Even now, more than 30 years later, his voice cracks and a muffled keening threatens to undo him as tears fill his eyes.  

The city temporarily relocated those who had lost their homes to the Korman Suites near the Philadelphia International Airport. The Renfrows, like all their neighbors, had little to take with them.  

But one small belonging became a priceless treasure.  

“When we were leaving our house after being evacuated, I said ‘Wait!’ and ran into the house to grab this particular photo—my parents’ high school prom photo. I had become very fond of that picture as a young boy. It was in the original frame it was put in back in the sixties,” Renfrow said. “I didn’t grab the magazines with all my rap idols or what I had left of my radio. Something just struck me, telling me ‘Baba, you need to run back in there and grab that photo.’ That was God in my mind.”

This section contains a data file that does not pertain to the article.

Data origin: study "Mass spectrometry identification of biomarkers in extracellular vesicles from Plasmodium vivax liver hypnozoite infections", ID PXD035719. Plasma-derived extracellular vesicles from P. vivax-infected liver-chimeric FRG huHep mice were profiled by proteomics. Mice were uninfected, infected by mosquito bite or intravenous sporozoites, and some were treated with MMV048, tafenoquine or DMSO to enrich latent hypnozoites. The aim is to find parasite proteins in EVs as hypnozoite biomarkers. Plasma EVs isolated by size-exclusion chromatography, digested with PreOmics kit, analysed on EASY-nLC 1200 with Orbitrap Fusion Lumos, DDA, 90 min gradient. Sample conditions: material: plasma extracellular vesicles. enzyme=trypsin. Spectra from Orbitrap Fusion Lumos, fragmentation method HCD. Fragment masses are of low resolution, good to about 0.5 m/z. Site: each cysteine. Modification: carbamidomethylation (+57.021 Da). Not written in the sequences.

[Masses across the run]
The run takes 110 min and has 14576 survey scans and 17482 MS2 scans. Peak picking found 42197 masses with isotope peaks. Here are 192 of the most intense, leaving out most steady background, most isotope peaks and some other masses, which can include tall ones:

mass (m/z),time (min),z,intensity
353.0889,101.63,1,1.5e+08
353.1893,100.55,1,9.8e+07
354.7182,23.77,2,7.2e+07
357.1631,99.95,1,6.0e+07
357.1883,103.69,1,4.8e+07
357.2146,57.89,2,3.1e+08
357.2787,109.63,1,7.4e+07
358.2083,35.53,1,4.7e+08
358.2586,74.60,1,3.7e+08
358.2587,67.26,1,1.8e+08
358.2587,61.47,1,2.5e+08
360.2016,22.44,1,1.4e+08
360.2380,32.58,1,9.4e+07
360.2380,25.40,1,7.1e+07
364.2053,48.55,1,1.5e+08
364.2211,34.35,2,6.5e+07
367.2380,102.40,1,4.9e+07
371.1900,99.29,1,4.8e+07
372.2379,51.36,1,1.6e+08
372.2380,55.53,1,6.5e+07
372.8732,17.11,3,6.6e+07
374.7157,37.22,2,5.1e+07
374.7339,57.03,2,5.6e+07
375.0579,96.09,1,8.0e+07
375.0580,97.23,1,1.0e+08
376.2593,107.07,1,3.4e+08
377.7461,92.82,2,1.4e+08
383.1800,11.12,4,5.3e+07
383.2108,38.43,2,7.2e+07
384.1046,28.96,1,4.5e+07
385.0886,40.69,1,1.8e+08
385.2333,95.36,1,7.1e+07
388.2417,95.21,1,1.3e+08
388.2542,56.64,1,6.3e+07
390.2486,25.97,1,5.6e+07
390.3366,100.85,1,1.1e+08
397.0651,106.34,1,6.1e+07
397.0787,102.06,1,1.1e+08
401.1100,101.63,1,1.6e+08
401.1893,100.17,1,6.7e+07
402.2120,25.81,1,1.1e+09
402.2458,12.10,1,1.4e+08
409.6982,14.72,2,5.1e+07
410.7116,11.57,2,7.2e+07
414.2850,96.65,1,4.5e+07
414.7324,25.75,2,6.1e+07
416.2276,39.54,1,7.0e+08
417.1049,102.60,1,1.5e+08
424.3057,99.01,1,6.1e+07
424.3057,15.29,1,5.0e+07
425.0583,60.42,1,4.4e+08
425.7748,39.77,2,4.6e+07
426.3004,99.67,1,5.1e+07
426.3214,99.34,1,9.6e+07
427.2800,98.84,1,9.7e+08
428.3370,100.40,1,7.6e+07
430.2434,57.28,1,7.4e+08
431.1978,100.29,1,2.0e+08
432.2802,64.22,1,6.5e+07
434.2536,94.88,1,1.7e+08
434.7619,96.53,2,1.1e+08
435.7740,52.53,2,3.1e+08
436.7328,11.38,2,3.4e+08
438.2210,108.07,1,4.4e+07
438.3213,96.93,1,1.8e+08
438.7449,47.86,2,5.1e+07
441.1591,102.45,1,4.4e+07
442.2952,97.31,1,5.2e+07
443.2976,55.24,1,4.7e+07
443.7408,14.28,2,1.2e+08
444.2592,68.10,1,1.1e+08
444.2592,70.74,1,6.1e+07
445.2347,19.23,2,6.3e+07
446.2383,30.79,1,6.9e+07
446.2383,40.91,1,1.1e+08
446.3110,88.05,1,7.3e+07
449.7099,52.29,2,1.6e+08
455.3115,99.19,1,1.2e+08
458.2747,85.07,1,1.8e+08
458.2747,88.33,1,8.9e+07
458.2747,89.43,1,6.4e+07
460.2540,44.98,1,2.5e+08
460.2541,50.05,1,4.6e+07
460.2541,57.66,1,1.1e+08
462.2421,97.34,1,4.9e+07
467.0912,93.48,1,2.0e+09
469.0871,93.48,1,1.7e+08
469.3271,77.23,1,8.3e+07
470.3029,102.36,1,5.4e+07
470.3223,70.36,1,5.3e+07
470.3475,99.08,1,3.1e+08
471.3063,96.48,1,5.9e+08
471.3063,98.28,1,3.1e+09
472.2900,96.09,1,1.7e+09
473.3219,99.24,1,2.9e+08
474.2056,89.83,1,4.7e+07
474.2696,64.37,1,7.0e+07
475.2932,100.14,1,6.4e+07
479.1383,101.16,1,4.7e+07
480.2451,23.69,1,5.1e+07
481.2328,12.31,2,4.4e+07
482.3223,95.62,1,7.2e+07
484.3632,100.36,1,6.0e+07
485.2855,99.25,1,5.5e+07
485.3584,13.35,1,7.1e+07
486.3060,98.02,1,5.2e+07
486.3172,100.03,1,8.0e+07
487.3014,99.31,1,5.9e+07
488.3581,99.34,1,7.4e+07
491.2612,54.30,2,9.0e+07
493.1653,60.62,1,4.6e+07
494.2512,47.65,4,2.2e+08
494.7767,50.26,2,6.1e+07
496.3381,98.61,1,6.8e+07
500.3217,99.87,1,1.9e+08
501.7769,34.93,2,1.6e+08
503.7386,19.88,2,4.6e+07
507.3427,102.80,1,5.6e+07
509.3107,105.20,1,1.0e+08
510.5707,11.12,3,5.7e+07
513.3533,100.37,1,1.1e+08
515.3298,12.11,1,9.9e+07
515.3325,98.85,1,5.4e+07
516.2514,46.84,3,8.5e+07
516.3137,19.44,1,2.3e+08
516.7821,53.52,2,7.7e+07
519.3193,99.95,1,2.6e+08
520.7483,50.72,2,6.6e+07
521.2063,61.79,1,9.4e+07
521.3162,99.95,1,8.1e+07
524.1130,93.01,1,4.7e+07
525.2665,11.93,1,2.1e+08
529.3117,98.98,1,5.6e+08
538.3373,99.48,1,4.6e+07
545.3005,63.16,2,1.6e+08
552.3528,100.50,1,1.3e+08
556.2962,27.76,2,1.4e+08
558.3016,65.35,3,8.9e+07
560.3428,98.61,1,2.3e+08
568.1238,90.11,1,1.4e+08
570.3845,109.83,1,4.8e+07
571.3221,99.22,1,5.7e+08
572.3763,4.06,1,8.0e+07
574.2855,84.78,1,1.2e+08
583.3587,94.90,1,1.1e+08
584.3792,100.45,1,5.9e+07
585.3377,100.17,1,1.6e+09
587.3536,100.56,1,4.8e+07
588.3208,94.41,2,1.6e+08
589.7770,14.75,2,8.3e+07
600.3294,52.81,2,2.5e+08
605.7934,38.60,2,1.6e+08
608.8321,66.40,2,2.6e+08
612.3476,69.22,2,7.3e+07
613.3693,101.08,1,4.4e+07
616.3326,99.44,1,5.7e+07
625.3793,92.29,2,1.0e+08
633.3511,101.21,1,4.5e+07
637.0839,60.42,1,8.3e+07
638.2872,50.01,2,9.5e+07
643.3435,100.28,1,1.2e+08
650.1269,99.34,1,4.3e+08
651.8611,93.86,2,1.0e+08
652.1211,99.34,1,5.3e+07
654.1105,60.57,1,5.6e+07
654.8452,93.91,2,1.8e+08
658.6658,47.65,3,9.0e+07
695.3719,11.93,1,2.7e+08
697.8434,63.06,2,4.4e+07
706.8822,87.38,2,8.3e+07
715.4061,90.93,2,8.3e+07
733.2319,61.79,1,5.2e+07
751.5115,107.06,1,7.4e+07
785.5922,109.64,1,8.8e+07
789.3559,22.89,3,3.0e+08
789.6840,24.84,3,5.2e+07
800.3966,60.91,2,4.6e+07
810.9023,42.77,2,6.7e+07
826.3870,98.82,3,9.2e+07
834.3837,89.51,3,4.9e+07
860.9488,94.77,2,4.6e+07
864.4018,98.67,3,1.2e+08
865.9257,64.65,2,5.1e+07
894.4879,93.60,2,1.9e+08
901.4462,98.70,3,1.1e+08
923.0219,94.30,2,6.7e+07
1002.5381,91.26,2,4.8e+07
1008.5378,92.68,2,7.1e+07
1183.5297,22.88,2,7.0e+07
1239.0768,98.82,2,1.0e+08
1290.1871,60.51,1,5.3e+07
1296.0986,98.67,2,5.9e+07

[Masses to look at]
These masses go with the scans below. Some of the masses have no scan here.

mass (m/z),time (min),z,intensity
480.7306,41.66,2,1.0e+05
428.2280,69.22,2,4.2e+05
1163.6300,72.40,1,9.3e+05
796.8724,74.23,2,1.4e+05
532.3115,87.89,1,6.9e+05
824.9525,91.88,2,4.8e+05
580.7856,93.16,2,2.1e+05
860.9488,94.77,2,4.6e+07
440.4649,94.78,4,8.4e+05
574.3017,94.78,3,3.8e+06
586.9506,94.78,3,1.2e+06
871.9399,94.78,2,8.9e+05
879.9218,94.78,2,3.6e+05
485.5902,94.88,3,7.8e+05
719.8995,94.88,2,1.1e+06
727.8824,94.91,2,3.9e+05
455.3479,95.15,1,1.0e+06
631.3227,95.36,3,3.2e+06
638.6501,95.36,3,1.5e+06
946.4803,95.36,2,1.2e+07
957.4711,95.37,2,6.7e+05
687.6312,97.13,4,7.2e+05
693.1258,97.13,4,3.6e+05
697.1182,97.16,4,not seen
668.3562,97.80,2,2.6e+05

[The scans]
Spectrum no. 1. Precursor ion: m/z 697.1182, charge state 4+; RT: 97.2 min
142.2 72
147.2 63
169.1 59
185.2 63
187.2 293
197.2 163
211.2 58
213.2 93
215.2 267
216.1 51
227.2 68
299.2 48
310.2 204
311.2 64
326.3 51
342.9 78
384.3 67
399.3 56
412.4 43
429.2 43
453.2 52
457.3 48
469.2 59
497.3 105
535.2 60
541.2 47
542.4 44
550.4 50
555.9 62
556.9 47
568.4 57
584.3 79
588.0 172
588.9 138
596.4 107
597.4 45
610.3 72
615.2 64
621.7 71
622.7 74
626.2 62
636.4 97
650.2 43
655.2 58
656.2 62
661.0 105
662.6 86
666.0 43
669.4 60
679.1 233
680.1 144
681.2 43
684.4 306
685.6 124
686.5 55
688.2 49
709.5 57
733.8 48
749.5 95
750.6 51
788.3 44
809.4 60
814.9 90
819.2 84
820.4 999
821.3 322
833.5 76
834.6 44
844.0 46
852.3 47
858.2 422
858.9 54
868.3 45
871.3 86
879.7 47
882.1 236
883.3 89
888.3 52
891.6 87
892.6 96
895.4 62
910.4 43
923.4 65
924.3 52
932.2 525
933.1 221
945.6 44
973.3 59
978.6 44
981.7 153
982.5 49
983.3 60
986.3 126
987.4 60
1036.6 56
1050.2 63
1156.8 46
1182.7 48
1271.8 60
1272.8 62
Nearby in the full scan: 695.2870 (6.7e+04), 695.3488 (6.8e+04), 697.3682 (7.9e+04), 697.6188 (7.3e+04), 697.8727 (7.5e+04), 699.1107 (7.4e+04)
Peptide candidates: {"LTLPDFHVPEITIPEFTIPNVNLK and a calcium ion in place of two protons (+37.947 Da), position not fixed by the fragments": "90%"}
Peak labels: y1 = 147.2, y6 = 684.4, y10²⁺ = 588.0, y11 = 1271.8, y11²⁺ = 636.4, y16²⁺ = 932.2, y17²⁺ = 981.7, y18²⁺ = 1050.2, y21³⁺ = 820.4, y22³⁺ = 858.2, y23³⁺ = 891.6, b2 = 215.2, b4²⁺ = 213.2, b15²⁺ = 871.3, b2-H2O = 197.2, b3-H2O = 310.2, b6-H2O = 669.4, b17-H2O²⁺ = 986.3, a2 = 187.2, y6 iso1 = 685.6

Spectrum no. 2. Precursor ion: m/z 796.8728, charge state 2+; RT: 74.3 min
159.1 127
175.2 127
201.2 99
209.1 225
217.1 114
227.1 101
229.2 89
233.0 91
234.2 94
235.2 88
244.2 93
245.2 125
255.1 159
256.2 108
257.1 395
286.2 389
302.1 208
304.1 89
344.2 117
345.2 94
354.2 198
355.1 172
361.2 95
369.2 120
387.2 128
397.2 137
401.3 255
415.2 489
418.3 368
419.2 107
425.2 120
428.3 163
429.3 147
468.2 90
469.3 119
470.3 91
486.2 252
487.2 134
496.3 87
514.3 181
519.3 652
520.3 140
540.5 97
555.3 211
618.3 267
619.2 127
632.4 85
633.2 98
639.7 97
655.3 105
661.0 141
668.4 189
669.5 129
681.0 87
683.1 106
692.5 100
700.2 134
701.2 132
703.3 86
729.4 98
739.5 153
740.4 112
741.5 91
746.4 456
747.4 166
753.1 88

Today, it is not only a reminder of a blossoming love that would endure, but a link to the heartbreak and devastation that still shroud the Cobbs Creek neighborhood and its residents today.  

Families who lost everything in the fire were allowed to move back into new homes made of brick after more than a year in temporary housing. But those were shoddily built, leading to a decades-long battle with the city of Philadelphia.